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Since their discovery less than a century ago, antiferromagnetic materials have found only very limited application, in contrast to ferromagnetic materials. In a typical antiferromaget, the atomic magnetic moments couple in such a way that their directions alternate from one lattice site to the next, resulting in zero net spin and, as a result, an absence of stray fields. Thus the magnetic subsystem of antiferromagnets remains “locked” inside and practically inaccessible by external electromagnetic fields. However, a recent discovery of spin-orbital interaction and spin-Hall effect in heavy metals (like Pt) opened a way to create pure “spin-currents”: fluxes of spin angular momentum. It turned out that with spin-currents the magnetic subsystem of antiferromagnets can be accessed and manipulated. We show that under the spin-current the magnetic sublattices of an anisotropic biaxial antiferromagnet can come into a self-sustained precessional motion, see Figure. The dynamics of this motion are defined by a strong exchange interaction between the magnetic sublattices, which results in the frequency of precession reaching the THz range. The precession of antiferromagnetic sublattices can induce (by an inverse spin-Hall effect) a detectable voltage oscillating with a THz frequency, opening a way to create compact and tunable THz frequency sources.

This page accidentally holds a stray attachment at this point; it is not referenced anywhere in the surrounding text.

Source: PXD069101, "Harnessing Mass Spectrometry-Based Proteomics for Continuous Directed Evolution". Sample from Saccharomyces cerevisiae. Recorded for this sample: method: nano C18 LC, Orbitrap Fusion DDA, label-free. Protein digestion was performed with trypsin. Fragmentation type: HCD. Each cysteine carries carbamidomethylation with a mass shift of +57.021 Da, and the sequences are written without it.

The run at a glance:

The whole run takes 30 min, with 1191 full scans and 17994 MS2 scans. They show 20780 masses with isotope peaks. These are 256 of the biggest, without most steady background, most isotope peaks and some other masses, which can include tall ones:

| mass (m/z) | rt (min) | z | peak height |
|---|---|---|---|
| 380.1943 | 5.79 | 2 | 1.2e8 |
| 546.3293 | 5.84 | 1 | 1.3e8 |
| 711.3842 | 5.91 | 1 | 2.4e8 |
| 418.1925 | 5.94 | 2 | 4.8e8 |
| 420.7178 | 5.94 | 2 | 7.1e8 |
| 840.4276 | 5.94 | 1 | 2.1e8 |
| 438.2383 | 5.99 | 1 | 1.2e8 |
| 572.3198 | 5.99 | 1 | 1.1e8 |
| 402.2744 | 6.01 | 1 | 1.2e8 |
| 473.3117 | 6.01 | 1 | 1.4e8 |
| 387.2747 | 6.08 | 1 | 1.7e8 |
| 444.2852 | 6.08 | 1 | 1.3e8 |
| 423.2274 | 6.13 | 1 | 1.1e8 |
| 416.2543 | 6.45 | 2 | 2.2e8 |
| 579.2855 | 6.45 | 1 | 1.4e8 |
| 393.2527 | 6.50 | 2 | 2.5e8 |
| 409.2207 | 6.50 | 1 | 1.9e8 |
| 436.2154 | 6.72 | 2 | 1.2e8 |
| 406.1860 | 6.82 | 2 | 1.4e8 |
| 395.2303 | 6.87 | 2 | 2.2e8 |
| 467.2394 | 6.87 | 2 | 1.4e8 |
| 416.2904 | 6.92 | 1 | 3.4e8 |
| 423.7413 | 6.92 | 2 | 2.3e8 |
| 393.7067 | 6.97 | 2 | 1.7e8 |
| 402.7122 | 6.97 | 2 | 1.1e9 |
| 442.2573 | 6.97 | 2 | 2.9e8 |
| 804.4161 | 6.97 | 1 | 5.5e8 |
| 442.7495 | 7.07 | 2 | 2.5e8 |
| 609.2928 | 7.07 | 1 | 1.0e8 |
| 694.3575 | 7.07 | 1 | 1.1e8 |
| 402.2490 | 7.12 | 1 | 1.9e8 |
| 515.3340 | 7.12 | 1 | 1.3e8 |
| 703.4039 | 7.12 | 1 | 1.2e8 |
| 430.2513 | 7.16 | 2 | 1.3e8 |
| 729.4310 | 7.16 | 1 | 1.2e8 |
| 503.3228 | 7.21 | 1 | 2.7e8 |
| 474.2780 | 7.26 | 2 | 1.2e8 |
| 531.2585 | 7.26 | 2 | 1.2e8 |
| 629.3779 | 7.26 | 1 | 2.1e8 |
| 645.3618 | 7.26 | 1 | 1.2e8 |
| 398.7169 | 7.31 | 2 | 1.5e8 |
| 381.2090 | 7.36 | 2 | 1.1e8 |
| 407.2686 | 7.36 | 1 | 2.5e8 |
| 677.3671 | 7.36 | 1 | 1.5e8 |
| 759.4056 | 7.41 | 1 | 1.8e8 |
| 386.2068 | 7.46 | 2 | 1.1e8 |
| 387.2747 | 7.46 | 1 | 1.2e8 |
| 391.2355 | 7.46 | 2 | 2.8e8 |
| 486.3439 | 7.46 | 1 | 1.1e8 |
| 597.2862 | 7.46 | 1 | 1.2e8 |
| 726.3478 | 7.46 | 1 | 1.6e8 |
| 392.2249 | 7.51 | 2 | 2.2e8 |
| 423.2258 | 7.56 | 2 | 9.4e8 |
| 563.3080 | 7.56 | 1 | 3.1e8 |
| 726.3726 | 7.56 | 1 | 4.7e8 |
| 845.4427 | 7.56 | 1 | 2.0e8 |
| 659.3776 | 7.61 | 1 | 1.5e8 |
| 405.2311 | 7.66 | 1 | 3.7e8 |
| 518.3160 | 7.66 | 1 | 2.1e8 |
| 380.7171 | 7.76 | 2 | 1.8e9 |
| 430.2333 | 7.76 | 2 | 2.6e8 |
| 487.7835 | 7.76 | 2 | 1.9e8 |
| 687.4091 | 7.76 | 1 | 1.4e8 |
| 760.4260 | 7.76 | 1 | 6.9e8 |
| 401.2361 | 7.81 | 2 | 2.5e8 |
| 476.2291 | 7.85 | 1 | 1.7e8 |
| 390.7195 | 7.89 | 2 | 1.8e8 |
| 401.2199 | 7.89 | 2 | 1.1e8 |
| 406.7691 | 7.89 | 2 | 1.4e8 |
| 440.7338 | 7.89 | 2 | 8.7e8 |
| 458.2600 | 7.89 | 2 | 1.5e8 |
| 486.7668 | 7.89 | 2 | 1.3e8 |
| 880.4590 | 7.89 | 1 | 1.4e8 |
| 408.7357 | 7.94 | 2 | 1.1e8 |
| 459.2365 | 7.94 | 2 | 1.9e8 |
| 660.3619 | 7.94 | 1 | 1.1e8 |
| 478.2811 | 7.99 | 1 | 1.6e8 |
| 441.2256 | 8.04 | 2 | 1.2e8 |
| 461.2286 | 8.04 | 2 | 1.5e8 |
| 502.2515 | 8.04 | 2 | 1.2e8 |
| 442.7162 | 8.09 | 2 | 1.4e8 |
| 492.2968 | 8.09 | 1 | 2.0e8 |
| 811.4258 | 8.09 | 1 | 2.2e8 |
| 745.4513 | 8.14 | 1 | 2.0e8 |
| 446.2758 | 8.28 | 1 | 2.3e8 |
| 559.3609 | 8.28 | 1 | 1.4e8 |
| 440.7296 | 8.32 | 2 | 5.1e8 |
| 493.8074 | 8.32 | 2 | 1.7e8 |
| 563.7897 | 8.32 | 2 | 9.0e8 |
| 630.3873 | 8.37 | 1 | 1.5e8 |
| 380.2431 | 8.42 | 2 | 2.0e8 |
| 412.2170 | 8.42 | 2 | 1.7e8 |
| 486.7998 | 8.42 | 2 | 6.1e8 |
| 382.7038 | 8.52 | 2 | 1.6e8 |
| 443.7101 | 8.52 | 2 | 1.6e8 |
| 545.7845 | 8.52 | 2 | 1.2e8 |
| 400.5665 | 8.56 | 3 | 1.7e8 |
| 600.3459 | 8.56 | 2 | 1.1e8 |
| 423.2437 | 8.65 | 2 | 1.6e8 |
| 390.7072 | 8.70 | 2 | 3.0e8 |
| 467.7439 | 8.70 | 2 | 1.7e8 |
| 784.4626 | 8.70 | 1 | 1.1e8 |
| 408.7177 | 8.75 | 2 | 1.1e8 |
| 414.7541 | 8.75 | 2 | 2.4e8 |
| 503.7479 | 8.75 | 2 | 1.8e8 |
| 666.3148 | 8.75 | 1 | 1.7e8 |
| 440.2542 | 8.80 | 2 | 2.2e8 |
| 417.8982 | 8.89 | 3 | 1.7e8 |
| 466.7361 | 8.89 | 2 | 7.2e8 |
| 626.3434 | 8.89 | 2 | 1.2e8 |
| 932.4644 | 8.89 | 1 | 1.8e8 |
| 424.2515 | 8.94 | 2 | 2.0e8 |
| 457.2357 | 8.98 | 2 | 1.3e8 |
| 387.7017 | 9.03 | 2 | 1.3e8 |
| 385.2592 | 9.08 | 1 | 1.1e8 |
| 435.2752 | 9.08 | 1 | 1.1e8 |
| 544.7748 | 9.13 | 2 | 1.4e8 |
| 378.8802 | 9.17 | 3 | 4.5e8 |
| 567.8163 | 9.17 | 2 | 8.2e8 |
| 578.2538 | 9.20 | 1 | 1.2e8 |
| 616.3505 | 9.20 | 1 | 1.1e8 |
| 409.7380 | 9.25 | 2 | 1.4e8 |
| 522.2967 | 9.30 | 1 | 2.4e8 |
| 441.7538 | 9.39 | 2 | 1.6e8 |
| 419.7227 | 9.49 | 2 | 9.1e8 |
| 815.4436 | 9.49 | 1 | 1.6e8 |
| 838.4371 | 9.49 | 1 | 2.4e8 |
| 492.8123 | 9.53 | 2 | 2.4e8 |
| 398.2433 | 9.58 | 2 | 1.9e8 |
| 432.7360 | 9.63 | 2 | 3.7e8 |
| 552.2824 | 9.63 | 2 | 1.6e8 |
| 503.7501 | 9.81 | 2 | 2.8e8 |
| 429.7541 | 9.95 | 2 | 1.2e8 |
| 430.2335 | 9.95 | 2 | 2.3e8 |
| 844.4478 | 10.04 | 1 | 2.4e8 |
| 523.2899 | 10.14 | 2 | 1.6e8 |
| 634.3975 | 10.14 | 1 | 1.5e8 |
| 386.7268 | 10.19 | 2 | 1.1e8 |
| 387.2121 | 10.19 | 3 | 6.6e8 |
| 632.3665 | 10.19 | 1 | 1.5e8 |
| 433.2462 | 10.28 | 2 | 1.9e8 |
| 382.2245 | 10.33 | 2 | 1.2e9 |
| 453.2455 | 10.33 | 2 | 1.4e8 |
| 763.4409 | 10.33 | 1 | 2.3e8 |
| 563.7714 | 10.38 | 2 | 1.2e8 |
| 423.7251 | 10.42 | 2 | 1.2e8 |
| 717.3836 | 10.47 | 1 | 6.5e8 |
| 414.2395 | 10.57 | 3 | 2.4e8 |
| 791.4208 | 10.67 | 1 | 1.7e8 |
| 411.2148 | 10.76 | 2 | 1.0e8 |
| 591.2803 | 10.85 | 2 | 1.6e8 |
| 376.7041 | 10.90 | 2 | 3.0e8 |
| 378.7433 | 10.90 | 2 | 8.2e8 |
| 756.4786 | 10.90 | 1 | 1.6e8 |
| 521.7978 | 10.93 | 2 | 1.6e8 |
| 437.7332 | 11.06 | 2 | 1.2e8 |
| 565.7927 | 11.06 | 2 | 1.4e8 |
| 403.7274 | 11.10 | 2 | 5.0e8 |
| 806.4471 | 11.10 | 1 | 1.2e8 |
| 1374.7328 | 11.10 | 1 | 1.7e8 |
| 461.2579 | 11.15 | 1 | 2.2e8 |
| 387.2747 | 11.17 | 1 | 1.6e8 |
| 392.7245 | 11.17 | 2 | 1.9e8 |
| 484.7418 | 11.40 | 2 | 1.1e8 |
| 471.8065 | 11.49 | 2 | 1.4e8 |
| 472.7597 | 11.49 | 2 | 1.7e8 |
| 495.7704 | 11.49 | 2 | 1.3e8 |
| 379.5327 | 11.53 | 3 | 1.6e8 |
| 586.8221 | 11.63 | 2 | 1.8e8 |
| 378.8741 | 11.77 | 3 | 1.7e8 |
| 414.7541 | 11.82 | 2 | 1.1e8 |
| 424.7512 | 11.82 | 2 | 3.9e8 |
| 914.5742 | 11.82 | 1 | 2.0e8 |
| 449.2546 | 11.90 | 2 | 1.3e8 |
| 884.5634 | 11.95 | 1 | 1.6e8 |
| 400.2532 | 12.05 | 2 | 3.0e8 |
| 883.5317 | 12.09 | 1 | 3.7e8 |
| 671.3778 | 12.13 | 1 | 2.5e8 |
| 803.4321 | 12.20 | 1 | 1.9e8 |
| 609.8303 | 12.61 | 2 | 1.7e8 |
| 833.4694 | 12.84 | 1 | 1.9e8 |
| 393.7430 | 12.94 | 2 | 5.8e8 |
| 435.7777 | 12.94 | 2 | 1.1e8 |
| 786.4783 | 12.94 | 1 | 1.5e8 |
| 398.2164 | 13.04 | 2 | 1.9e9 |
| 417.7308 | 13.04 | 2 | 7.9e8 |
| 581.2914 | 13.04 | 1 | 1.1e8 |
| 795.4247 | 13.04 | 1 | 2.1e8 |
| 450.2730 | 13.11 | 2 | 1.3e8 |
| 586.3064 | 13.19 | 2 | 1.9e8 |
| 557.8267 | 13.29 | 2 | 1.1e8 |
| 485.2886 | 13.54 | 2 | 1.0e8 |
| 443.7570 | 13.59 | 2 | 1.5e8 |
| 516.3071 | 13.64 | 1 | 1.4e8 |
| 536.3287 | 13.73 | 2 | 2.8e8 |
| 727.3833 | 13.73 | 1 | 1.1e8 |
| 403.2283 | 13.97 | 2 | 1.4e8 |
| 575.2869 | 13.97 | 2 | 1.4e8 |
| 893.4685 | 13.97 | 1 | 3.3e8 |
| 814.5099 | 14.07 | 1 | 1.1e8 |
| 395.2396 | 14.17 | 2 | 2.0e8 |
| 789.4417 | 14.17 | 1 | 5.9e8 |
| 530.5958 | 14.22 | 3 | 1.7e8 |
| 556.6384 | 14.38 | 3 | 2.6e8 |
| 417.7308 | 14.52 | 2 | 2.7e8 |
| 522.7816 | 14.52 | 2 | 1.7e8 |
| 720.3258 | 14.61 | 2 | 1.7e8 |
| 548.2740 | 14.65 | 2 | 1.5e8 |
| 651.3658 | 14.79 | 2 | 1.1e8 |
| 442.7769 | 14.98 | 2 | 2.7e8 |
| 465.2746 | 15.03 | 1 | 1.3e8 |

Ivan Lisenkov, PhD is a postdoc researcher at School of Electrical Engineering and Computer Science, Oregon State University. He received his B.S. and M.S. degrees from the Moscow Institute of Physics and Technology in Russia in 2007 and then received his PhD degree in Radiophysics from the Russian Academy of Sciences in 2010.
After his PhD Dr. Lisenkov, joined the Kotelnikov Institute of Radio-engineering and Electronics of the Russian Academy of Sciences. He worked on the theory of acoustic and spin-waves in composite media and metamaterials. In 2013 Dr. Ivan Lisenkov was invited to join the research group of Prof. Andrei Slavin at Oakland University in Michigan. There he studied linear and nonlinear spin-wave dynamics in ferromagnets and antiferromagnets. In November 2016 he joined Prof. Pallavi Dhagat and Albrecht Jander at School of Electrical Engineering and Computer Science to study nonlinear interactions between acoustic waves and spin-waves in ferromagnets.